Charms Bracelets for Women

vw351rsIt doesn’t matter which time period you turn to. Charms and charm bracelets have been a staple in the jewelry collections of most women for many decades. These days, it’s all about Alex and Ani, with women of all ages collecting the bangles and meaningful charms. Chamilia is another option that’s popular right now as well. They are highly personalized, so no two are exactly the same.

Charms have changed over time with the style and fashion of the age, and it might surprise you to note that charms even appeared in the Neolithic period (4500-2300 BC). Let’s review the history of the charm and charm bracelet to see just how far this accessory has come.

Neolithic (4500-2300 BC)

You probably wouldn’t recognize these as charms if you were to see them today! When man would come across a strangely shaped piece of stone, shell, bone, wood, or clay, they would save it and attach it to a leather thong. There have been discoveries of bracelets at archeological sites all over the world from the Neolithic period that were quite elaborate, featuring numerous oddly shaped pieces combined together. It can’t be said why Neolithic man felt the need to don a bracelet such as this.

It could be that they were simply decorating their body, but many believe they attached meaning to the charms – they were a protection against different things, brought luck to the hunter, kept one healthy, etc. The oldest known man-made charm jewelry was discovered in a cave in Blombos, South Africa and date all the way back to the Middle Stone Age 75, 000 to 100, 000 years ago!

Bronze Age (2300-700 BC)

These charms were associated with protection and magic. They were often called amulets or talismans rather than charms, and each one represented protection, spirituality, love, magic, and more. In many different cultures, people were creating these shapes and figures out of natural materials in order to wear them, early cultures such as the Babylonians, Assyrians, Persians, Hittites, and others. Charms from this period were fashioned from rock crystal, lapis lazuli, and other stones considered semi-precious. Some were inscribed with designs that represented special powers.

It was during this period the first charm bracelets, as we know them appeared, worn by the Babylonians around 700 BC.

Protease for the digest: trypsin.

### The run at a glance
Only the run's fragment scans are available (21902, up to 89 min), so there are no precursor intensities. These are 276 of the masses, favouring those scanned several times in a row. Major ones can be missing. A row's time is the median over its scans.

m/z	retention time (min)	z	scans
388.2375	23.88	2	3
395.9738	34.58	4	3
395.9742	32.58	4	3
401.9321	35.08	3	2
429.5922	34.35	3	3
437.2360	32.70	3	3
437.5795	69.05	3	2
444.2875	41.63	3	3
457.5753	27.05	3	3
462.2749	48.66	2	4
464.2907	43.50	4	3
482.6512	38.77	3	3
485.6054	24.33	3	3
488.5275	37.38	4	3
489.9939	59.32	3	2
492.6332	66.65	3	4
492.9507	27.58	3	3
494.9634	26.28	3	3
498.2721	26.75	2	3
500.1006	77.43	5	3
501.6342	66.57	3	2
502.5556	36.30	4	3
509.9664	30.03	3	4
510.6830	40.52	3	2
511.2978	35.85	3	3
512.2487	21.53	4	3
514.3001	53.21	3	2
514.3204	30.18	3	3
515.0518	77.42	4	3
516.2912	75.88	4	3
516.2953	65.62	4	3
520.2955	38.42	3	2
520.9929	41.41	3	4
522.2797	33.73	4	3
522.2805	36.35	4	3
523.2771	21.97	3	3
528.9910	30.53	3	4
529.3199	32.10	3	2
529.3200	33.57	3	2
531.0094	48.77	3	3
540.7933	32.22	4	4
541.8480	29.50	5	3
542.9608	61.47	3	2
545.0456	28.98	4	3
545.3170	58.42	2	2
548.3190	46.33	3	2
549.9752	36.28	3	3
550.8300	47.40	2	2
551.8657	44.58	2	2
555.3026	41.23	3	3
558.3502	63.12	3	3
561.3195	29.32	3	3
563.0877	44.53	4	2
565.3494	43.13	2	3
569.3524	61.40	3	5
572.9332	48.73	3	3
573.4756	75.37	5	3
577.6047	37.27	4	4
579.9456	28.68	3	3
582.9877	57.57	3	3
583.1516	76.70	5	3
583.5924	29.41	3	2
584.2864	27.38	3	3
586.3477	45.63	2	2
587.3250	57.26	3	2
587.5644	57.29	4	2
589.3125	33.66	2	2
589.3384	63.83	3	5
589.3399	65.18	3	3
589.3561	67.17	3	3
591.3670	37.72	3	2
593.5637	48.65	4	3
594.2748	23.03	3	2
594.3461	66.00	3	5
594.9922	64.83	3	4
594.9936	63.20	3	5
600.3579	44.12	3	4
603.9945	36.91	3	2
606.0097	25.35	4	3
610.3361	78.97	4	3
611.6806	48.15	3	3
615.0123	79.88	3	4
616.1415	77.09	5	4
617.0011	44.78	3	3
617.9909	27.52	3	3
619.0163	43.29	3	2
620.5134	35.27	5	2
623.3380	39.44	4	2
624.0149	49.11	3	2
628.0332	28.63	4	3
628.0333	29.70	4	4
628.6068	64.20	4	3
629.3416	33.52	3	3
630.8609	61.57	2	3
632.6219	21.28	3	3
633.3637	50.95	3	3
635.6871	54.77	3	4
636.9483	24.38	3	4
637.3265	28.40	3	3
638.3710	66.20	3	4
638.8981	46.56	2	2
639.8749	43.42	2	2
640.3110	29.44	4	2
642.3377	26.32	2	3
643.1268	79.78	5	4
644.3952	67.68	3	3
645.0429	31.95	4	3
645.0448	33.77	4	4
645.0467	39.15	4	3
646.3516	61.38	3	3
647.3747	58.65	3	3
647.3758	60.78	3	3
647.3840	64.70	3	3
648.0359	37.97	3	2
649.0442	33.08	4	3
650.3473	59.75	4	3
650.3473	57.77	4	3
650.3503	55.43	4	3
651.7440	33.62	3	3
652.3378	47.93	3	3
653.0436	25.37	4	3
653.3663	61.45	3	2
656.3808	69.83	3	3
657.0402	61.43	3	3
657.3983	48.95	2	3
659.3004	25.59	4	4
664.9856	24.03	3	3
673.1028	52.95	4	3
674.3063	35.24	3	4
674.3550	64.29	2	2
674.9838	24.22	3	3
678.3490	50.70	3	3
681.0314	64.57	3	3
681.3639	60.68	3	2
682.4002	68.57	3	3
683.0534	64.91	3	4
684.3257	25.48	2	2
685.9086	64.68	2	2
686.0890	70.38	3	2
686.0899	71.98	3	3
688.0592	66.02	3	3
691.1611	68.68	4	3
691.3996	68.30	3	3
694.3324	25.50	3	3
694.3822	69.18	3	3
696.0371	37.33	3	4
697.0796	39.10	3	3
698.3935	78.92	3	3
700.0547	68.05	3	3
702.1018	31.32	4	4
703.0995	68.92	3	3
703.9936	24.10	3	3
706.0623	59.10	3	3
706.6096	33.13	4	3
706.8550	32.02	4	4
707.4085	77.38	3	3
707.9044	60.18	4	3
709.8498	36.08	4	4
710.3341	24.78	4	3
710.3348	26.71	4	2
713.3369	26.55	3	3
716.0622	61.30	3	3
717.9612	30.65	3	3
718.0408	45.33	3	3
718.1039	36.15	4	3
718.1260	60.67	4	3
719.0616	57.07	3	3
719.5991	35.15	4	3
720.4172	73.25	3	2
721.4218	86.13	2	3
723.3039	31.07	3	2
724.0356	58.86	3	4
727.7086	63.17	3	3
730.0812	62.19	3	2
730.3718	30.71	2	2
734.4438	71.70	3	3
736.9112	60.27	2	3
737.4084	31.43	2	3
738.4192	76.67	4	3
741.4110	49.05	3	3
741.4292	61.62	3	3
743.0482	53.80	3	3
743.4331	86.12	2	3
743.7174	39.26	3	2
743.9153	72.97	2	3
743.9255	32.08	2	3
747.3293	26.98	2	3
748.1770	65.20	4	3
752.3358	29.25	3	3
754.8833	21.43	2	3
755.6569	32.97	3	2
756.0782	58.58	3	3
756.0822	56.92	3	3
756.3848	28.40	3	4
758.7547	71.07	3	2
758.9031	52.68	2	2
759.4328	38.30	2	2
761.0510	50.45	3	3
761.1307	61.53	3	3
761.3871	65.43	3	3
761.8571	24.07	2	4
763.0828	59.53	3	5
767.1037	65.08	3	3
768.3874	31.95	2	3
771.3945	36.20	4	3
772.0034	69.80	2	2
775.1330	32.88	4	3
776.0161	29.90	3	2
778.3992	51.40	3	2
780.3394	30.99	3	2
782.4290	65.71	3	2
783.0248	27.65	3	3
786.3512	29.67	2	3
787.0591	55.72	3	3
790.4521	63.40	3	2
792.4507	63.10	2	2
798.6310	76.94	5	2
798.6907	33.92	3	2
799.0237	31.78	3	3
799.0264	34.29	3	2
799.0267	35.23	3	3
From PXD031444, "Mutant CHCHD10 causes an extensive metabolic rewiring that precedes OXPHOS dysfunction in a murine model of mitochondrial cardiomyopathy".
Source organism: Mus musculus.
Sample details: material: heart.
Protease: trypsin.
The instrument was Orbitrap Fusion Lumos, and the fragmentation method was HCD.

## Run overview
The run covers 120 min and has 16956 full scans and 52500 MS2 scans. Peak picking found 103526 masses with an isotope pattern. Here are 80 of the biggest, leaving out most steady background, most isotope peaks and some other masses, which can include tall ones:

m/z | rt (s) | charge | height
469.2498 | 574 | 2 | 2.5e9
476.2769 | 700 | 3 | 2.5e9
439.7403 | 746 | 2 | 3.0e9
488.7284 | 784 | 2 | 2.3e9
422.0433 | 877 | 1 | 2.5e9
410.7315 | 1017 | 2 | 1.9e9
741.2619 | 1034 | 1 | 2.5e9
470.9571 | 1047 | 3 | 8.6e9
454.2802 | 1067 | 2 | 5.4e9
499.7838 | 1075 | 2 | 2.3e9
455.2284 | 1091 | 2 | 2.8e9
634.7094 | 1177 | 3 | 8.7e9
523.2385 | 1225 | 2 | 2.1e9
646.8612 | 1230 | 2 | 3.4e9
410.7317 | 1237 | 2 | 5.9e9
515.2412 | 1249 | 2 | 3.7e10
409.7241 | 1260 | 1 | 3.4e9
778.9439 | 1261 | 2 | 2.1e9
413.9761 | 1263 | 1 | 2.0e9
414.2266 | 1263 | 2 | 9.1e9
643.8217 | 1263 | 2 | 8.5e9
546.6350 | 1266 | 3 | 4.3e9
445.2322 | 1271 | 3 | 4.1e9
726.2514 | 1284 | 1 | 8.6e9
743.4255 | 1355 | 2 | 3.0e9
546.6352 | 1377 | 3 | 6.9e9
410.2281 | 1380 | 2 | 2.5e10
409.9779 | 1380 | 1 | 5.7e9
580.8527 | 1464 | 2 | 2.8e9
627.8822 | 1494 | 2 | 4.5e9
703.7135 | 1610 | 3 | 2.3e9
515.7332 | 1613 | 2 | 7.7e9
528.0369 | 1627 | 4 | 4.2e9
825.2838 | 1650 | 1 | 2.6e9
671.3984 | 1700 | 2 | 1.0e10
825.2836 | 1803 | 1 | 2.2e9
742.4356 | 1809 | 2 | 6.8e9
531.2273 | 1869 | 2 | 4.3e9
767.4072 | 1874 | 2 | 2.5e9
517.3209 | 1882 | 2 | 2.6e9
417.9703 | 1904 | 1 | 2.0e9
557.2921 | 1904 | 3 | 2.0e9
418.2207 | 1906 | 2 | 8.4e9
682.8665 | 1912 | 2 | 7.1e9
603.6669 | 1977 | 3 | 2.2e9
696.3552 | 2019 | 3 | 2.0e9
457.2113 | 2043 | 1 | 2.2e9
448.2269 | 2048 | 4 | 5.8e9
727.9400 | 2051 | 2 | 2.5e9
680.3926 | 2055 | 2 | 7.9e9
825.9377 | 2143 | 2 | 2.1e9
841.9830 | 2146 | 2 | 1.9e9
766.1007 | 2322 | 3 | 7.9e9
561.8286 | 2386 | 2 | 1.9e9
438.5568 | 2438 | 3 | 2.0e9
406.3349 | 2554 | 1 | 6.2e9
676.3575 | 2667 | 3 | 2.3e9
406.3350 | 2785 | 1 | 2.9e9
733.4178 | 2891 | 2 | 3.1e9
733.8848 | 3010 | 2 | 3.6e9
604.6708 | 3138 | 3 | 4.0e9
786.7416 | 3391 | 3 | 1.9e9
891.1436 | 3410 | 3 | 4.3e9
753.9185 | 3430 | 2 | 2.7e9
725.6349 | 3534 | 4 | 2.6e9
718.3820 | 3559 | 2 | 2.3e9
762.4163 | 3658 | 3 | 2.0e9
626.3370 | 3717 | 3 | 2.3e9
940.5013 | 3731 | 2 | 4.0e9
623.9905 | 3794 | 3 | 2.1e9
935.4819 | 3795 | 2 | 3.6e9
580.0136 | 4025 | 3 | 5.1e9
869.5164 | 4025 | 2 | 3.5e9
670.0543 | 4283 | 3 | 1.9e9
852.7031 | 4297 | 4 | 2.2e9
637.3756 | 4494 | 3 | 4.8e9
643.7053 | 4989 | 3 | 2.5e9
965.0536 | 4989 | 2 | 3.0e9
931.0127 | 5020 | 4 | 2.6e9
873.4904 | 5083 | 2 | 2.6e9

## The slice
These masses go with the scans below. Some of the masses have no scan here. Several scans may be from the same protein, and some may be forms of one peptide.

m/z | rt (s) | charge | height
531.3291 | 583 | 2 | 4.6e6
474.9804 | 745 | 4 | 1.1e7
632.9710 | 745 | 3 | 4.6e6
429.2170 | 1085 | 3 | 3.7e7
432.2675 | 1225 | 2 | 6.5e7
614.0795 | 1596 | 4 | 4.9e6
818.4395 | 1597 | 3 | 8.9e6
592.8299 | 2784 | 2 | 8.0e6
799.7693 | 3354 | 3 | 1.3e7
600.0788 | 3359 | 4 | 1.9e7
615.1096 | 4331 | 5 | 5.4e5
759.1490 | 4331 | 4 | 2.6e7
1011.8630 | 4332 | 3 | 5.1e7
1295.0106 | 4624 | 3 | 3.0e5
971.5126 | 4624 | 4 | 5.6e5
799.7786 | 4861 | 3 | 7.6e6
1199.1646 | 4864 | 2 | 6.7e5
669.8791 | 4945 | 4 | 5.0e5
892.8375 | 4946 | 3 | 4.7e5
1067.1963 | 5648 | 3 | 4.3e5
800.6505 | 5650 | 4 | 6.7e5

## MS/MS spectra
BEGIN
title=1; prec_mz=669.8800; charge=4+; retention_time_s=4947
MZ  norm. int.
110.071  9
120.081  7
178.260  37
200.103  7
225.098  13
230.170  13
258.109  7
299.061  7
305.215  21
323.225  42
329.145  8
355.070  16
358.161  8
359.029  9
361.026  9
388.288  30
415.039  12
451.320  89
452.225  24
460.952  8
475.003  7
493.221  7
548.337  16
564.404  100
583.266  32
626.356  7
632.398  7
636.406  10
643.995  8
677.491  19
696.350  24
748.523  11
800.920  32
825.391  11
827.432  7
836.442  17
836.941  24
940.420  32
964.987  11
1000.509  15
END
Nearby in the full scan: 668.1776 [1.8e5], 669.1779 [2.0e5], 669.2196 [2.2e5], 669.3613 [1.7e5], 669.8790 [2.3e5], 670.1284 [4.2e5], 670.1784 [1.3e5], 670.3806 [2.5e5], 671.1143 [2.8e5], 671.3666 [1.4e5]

Ancient Egypt

The ancient Egyptians, existing through both of the aforementioned time periods, did make their own elaborate jewelry using precious stones and metals. In 3000 BC, recognizable charms and pendants appeared, usually worn on head and neck pieces. Life spans were short – only 30 to 35 years – so they worked hard to prepare for the afterlife. Charms and bracelets were created in preparation for this day, usually used to keep evil spirits away, indicate one’s financial status, and enhance fertility. They were relied upon to guarantee the Gods blessed them with a good afterlife, and bringing prosperity and guarding them against evil while they were still alive. An example is the scarab amulet, worn to assure their safe passage into the afterlife. It was a symbol of renewal and regeneration.

Our 25th: Love my Man! # 5

2009-02-27 14:41:55 by the-Black-Widow

I dressed up for dinner. Corset held my breasts up nice & firm under a tight black sweater, unbuttoned a bit too far so nice, tight & deep cleavage. Wore necklaces to draw eye to my canyon, my big diamond ring that flashed so it was known I was my Man's, bracelets with black widow charms hanging from them to make noise to turn heads, nice tight jeans, and heeled black shoes that make you wonder if it's a boot. Heels high enough my thighs work my ass in a nice rhythmic strut. My cologne? Odd to some, but AXE for men! Why? I love to smell it and it makes me hot, men luv to wear it, I make my man hot, my Man luvs to 'wear' me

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